The Global Fund’s response to key populations across the three diseases has evolved over time. Today, focus on key populations is integrated across the core business of the organization.

We know we have greater impact on the three disease when key populations are engaged in the design and delivery of health services. To enable key populations to play this important role, the Global Fund supports efforts to strengthen social networks and organizations that are led by members of key population communities and represent the needs of these communities.

Key populations should be engaged in the process at every stage of the funding cycle. This includes:

  • Governance
  • Design
  • Implementation
  • Monitoring


At the global level, there is a seat on our Board representing communities living with and those affected by the diseases, including key populations. In each country, we require the Country Coordinating Mechanism to include people who represent those affected by the three diseases.

“When you reflect on my past from using drugs in the streets and you compare it to my current position as a key populations representative at the Global Fund platforms I feel like I have gone from zero to hero because when I was on the streets I was hopeless but now I am member of the CCM voicing the issues of people who use drugs.”
Maziabi Salum, former drug user, Tanzania


Key populations should meaningfully contribute to the design and development of programs/services. This includes engagement during the development of national disease plans, development of a funding request to the Global Fund, as well as during grant-making stages.

However, health governance systems are often not prepared to interact with key populations from marginalized, stigmatized, criminalized and disempowered communities. Equally, key population communities may lack capacity and readiness to engage – lacking adequate technical expertise to understand data and programs, for example. These are among the challenges to meaningfully engage key populations.

To address this, the Global Fund invests in enabling networks and organizations of key populations to impart knowledge and expertise, as well as facilitate mutual learnings. We also make sure that our policies protect identities when necessary to avoid consequences as a result of coming forward.

Designing targeted programs for key populations requires a granular level of data on disease burden, population size, access to services and specific barriers, so the Global Fund invests in strengthening strategic information and data systems.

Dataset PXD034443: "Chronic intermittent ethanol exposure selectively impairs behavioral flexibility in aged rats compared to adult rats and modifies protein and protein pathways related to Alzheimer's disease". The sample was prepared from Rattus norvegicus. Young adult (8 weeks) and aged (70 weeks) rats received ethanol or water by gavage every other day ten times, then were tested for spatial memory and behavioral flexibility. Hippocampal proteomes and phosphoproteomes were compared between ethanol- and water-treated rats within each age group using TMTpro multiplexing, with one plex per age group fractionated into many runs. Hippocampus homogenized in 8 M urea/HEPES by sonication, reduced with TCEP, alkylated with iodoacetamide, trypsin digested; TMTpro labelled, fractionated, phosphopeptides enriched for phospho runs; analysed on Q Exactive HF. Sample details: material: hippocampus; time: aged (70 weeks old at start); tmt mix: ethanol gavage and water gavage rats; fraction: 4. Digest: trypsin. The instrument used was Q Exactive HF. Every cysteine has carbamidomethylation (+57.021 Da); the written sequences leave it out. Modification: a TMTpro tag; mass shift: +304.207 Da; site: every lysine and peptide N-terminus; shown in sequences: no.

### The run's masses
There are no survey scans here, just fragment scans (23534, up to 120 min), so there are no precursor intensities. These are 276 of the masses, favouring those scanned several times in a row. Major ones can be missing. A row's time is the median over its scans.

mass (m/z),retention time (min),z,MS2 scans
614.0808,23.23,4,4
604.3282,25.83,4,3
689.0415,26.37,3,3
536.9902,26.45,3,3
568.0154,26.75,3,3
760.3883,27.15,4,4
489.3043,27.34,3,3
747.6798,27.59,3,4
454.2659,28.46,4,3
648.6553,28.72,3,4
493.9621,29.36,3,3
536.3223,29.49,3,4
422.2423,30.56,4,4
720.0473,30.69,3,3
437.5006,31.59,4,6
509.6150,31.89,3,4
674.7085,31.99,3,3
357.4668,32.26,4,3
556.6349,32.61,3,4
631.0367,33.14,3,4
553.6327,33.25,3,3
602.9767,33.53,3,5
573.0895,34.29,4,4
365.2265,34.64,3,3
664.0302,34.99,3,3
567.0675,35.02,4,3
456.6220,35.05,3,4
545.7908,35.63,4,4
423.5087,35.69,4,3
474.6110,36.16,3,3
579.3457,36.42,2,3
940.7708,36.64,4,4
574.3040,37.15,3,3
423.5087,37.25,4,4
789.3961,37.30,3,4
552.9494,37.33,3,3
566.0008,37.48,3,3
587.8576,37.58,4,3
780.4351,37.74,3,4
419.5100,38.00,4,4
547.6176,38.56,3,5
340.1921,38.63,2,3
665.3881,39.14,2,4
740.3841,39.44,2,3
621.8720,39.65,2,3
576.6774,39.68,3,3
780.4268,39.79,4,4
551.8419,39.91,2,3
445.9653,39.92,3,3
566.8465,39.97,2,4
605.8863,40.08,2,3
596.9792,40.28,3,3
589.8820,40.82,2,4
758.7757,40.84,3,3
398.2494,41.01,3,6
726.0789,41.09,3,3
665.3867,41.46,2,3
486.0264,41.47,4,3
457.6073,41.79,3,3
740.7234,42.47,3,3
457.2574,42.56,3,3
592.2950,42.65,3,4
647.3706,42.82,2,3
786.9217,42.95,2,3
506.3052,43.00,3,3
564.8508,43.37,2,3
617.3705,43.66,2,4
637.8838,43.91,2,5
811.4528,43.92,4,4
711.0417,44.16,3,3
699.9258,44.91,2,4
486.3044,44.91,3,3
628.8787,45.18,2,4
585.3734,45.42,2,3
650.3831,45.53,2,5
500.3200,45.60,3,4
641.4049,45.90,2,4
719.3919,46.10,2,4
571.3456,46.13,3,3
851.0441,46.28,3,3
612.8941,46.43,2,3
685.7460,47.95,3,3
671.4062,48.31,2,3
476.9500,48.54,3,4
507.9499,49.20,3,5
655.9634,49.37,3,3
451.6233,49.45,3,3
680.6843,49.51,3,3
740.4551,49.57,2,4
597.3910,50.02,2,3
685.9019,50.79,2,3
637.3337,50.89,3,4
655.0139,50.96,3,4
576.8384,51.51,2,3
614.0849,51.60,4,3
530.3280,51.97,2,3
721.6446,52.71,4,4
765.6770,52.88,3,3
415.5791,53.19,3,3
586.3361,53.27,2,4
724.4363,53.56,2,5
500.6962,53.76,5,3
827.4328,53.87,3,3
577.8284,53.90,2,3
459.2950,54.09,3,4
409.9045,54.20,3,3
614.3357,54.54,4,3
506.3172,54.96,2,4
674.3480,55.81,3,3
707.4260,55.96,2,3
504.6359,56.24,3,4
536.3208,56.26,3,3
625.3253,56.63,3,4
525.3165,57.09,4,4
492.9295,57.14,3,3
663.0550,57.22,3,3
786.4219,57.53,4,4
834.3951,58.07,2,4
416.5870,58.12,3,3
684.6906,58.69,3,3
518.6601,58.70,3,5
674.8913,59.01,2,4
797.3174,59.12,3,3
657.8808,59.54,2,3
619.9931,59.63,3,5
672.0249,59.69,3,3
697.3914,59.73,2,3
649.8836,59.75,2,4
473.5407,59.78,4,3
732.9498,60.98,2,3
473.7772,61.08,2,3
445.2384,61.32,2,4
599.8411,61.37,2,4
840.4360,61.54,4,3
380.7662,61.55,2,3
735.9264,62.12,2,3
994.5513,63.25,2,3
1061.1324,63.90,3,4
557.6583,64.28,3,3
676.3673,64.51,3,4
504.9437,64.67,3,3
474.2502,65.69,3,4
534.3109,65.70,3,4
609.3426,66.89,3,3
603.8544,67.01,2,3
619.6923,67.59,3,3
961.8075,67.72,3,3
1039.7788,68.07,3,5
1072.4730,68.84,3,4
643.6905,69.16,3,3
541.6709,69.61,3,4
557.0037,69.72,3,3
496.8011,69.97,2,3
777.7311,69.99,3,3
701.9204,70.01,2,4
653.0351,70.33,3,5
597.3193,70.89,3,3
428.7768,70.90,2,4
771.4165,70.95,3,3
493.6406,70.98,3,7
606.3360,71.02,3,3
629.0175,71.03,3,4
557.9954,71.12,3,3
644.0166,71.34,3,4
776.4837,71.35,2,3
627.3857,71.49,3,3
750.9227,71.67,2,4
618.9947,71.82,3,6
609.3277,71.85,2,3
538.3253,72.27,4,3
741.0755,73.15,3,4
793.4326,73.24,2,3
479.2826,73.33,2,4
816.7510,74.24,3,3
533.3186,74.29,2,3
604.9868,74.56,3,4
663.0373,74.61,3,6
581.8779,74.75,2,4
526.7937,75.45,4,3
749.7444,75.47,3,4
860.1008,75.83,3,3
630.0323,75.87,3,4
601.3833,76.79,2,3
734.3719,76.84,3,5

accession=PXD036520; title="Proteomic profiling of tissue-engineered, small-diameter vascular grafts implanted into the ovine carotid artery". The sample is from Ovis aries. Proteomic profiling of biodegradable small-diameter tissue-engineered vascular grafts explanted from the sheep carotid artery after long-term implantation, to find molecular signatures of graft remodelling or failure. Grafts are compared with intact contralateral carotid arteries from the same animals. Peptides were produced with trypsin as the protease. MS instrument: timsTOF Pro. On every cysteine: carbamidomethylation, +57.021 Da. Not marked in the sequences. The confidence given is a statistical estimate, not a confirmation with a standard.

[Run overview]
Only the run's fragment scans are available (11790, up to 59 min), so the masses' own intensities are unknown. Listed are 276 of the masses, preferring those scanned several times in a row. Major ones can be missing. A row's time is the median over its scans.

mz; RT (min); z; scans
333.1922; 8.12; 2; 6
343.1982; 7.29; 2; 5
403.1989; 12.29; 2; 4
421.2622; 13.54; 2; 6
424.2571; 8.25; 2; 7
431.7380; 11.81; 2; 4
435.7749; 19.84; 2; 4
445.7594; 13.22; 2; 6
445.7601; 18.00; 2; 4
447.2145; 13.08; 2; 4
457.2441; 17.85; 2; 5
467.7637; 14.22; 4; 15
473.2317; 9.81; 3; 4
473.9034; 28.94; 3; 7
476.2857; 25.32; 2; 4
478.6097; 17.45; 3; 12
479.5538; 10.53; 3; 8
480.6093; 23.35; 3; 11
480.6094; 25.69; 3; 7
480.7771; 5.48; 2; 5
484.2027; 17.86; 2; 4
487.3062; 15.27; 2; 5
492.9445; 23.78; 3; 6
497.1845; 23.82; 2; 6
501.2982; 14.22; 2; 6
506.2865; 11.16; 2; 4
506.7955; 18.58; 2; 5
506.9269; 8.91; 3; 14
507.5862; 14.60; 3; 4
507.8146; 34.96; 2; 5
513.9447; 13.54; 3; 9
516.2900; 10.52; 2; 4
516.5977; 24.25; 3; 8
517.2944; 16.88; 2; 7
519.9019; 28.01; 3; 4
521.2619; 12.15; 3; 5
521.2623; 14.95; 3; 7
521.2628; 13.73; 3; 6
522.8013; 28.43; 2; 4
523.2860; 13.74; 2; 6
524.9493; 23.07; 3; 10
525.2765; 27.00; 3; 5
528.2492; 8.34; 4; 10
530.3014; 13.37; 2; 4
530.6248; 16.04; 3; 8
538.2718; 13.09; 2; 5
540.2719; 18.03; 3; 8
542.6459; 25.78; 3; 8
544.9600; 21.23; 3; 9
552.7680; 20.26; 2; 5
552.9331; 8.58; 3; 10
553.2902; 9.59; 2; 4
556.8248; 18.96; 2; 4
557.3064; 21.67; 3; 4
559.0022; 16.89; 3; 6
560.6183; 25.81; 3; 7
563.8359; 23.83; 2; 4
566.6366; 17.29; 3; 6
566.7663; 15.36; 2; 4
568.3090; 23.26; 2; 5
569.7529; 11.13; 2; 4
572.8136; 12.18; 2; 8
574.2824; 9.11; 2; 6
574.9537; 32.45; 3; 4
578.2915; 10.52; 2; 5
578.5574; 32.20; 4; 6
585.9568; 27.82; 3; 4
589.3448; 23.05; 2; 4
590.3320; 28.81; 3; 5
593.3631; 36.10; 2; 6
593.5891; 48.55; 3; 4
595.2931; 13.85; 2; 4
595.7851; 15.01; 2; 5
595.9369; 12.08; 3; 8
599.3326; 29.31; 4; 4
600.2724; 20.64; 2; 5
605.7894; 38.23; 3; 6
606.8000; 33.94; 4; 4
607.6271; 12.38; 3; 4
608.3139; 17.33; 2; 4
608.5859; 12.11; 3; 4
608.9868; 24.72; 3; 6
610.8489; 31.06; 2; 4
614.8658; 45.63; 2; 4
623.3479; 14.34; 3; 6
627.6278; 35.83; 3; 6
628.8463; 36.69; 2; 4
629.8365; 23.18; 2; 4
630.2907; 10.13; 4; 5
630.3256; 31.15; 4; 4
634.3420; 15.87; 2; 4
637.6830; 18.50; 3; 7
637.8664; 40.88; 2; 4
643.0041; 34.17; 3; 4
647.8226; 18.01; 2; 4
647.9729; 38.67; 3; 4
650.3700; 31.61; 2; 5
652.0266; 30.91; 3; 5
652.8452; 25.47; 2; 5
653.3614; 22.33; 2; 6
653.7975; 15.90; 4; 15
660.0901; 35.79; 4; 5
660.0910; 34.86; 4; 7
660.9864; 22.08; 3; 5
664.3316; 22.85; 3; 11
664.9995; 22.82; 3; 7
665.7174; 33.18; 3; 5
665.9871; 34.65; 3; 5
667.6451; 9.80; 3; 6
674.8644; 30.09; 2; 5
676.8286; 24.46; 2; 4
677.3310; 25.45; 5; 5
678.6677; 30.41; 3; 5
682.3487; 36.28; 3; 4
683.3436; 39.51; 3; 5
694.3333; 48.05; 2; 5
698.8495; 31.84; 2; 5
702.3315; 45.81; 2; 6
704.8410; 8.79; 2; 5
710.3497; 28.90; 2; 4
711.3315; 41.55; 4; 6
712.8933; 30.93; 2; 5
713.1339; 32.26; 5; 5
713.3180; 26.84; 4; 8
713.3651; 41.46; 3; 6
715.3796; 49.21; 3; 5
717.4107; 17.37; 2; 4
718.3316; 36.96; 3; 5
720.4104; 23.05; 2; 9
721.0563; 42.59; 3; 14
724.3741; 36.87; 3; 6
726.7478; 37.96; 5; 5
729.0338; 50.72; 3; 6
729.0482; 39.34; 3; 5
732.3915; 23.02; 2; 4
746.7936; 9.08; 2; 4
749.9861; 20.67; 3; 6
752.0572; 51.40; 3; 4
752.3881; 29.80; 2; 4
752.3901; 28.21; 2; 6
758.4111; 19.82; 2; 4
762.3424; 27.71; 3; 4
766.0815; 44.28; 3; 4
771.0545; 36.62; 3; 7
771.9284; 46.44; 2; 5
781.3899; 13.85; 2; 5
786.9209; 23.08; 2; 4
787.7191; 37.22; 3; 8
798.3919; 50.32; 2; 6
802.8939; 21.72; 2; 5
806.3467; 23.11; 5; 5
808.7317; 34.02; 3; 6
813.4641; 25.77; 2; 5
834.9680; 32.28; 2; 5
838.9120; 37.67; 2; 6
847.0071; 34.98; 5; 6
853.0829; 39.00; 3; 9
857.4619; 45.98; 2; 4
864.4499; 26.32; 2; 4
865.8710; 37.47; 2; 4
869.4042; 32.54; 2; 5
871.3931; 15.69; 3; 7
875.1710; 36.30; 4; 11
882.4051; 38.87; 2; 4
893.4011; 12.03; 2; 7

“It is not just the financial support that is important to us. Community systems strengthening activities were enhanced through Global Fund grants and contributed to building community leadership and capacity to support a sustainable response to HIV.”
Anton Basenko, Senior Program Officer for the Alliance for Public Health in Ukraine


Services for key populations are frequently best delivered by those who understand the specific needs of their communities. Evidence has shown, for example, young men who have sex with men are effective peer educators to raise awareness on sexual health, including HIV. Similarly, in settings where TB is prevalent among migrant populations, peer educators who have in-depth knowledge about cultures, practices and needs are best positioned to raise awareness on TB, generate demand for screening, and provide referrals to health facilities.

Close collaborations with government, bilateral, multilateral and community partners also play a key role in ensuring the delivery of high-quality, evidence-based programs for key populations and to address human rights and gender-related barriers to services across the three diseases.


Because of lived experience and direct interactions with service structures, key populations need to be provided with an opportunity to share feedback on quality of services. Firsthand knowledge and insight of key populations are critical to ensuring that programs deliver impact.

“Ending the epidemics today is not only a biomedical and financial challenge, but it is also a social, political, and human rights issue. Having the Global Fund in Belize has meant that the voices of key populations are being taken into account.”
EriKa Castellanos, Executive Director of the Collaborative Network for Persons Living with HIV (CNET+) in Belize

Published 20 July 2018